• Child #3 - Adelina, age 7 years. Told [her parents] of her need for shoes and a lift. Not sure if they understood, but Ani was sure that they did. The he realized we were speaking to an uncle.

A young woman who spoke English suddenly appeared and asked if we needed a translator as another person from the village needed us to examine her. [The patient's] name was Liri and she taught all of us some important lessons. We asked about her injury and she first said (through the translator) it happened four days ago when she fell off an elevated surface while cleaning. We conducted a thorough examination. Xhoanna (right) and friends

We began to ask more in depth questions about Liri’s injury and the translator suddenly realized that she had used an incorrect word. Instead of 4 - 5 days since the injury occurred, it was 4 -5 years.

Thursday, May 24(Visit to Sarandë) David is a child 18 months of age with a club foot that his parents report was surgically repaired then casted for 3 months. The MDs did not provide orthotics. No home exercise program was provided. We told the family we would attempt to fabricate an orthotic to stabilize his right leg.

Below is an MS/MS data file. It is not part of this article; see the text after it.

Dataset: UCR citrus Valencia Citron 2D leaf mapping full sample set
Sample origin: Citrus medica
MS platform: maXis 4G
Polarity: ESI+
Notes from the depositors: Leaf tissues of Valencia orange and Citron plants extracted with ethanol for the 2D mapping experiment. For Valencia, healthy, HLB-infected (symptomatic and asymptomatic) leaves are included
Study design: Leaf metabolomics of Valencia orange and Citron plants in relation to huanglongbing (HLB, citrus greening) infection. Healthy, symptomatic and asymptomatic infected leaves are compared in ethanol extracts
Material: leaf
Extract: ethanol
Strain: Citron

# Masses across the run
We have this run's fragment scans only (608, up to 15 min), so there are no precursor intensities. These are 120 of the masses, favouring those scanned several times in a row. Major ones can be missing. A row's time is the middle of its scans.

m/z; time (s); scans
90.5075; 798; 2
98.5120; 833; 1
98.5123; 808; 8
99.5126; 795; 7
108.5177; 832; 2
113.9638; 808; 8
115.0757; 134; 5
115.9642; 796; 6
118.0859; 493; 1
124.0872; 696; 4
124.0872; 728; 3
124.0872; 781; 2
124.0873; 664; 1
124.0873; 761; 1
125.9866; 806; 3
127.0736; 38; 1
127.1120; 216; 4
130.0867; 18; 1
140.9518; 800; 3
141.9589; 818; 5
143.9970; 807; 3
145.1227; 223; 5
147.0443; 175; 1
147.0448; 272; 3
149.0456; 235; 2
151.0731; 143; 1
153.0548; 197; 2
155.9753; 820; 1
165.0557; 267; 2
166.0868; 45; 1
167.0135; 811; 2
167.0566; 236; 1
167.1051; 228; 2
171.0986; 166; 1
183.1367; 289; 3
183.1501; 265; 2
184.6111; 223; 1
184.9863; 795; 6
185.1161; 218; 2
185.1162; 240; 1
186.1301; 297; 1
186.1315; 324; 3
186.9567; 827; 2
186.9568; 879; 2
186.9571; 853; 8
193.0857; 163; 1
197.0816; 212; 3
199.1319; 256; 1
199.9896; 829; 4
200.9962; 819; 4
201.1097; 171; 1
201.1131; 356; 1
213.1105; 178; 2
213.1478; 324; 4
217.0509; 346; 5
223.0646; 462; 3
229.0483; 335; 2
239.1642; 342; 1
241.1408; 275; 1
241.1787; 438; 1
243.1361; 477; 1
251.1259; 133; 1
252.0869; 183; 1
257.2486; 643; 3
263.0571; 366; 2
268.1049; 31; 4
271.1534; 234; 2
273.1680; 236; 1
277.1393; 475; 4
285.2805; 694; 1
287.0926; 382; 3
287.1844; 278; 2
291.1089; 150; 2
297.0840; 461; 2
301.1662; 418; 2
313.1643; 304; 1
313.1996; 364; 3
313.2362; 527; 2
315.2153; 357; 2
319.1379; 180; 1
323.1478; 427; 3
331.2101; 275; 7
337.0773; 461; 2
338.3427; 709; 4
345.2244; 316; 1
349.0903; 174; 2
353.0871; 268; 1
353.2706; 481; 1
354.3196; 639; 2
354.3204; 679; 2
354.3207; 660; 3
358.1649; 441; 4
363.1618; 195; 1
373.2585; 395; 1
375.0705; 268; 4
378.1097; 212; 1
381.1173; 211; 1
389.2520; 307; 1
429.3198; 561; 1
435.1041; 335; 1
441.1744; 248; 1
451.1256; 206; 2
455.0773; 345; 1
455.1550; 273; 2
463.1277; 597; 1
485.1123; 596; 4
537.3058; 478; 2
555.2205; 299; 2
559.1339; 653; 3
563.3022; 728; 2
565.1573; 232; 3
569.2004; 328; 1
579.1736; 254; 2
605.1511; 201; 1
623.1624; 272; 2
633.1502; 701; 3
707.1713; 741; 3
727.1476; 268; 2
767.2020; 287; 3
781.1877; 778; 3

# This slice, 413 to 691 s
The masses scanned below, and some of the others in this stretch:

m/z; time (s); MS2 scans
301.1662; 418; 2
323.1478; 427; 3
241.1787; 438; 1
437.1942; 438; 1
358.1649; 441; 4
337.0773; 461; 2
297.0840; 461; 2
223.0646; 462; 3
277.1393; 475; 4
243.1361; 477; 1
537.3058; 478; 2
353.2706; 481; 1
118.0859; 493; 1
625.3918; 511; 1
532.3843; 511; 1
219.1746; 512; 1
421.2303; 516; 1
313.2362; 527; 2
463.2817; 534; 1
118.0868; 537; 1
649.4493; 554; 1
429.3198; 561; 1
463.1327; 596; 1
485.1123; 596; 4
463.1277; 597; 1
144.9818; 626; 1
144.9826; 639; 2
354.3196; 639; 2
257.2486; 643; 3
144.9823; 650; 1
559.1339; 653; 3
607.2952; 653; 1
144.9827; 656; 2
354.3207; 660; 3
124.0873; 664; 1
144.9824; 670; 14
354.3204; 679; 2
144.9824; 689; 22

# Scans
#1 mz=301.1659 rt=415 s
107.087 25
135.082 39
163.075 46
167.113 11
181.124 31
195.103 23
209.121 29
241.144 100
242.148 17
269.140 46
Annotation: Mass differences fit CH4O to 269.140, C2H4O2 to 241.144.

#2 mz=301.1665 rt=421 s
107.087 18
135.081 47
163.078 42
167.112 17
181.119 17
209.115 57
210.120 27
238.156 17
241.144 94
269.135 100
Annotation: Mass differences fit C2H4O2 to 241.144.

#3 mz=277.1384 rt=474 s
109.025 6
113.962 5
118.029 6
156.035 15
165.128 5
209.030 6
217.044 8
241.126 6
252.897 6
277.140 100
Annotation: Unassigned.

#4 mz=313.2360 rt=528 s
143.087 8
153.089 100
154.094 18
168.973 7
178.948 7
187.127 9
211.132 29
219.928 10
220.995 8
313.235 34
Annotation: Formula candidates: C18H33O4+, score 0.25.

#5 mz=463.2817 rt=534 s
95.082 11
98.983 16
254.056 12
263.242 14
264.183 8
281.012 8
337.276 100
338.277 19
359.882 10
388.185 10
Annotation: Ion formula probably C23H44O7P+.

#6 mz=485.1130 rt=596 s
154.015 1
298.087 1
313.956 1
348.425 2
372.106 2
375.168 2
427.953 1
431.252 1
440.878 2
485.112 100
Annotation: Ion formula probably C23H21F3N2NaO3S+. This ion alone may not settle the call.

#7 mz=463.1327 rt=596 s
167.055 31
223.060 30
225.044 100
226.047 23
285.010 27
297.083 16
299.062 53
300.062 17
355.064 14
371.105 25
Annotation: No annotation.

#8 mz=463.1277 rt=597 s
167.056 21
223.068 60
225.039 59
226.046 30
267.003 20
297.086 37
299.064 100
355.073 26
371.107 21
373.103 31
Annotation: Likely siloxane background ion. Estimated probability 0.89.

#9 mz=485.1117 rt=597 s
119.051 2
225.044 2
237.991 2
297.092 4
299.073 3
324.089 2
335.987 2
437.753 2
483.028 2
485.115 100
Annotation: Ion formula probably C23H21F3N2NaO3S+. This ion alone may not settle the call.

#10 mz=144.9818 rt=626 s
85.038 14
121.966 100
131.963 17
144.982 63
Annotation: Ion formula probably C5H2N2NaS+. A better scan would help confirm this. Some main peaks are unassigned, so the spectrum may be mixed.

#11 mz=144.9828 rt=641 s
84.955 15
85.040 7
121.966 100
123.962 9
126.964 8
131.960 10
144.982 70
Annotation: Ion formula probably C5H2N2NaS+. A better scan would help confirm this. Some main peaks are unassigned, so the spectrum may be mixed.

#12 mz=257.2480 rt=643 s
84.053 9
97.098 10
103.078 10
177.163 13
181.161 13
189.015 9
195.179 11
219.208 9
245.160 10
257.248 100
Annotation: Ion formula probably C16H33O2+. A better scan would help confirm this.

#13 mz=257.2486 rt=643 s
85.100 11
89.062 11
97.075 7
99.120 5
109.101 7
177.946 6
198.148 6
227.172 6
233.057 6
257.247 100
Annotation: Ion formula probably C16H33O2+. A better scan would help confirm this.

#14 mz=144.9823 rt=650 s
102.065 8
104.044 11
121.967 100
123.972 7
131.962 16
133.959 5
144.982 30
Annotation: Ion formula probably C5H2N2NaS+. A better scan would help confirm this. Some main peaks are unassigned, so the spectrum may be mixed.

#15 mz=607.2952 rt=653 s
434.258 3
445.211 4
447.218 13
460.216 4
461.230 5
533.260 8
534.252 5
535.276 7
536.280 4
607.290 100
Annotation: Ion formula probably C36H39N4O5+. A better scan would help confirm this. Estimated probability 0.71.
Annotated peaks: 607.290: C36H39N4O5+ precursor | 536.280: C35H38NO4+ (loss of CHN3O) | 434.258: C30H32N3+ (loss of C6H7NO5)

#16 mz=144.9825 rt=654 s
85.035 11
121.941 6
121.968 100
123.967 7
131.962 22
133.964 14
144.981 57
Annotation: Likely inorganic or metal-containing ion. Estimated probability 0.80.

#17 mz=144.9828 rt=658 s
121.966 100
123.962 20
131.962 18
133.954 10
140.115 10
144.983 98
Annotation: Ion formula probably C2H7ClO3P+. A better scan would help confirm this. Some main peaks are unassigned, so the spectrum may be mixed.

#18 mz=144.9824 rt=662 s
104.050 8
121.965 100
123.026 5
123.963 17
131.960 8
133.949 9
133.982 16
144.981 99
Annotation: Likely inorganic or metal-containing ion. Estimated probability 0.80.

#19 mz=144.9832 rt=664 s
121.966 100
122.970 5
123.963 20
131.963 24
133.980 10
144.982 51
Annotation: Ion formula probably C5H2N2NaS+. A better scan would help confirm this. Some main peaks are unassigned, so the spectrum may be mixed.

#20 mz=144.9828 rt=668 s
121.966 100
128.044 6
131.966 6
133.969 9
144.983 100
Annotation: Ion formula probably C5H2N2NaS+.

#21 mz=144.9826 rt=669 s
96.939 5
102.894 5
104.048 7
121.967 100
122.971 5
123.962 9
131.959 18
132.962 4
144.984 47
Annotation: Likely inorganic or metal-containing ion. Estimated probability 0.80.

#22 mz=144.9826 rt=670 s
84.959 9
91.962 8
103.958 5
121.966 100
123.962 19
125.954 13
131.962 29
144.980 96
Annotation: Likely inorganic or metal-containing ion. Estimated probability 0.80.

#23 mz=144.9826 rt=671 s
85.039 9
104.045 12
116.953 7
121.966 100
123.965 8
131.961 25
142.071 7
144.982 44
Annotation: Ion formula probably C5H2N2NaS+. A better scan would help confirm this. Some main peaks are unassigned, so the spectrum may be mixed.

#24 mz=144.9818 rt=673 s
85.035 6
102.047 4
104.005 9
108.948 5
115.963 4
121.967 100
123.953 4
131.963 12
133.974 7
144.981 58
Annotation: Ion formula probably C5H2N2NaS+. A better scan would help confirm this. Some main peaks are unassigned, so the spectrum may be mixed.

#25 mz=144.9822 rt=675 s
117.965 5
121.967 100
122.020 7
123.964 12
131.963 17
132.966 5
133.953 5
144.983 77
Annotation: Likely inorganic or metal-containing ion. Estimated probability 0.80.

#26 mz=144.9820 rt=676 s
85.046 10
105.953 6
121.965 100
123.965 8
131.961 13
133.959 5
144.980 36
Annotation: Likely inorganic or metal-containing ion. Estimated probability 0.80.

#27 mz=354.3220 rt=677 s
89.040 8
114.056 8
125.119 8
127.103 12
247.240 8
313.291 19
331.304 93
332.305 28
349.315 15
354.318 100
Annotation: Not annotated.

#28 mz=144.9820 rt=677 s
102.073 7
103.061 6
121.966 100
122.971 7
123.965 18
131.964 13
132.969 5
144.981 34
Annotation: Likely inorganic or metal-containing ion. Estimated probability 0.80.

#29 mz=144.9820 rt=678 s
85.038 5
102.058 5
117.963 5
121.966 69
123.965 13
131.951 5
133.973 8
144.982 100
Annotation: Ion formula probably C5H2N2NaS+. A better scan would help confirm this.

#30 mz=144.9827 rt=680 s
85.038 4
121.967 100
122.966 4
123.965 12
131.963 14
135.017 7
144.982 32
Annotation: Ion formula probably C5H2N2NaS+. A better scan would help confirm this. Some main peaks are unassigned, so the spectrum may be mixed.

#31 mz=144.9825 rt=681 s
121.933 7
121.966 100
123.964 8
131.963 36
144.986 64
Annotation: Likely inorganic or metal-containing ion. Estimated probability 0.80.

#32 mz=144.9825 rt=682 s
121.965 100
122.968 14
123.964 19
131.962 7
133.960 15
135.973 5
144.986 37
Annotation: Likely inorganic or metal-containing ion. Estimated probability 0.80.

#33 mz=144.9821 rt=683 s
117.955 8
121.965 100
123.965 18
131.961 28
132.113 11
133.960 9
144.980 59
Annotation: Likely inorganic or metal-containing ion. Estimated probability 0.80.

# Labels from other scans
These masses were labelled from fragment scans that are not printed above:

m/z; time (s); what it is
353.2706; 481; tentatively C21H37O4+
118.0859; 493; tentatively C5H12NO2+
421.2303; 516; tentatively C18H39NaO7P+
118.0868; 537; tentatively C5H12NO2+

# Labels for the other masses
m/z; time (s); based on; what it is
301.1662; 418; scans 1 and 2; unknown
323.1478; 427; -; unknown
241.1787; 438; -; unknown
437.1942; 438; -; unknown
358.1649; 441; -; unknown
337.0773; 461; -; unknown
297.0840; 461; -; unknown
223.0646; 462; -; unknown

We travelled all over Sarandë trying to find supplies to fabricate an orthotic. We found sandals, velcro clips, soles (if we need another lift), glue, and plastic material from a basin. After locating the materials, we went back to Ani's to fabricate the orthotic. We started boiling water and placed the plastic in the water to mold the orthotic. We left [it] in the boiling water 5 minutes (no change), 10 minutes (no change), 15 minutes (no change!). Clearly this was not the correct material. We then cut and cleaned a plastic ice cream container to see if this material might be more favorable - NOT REALLY.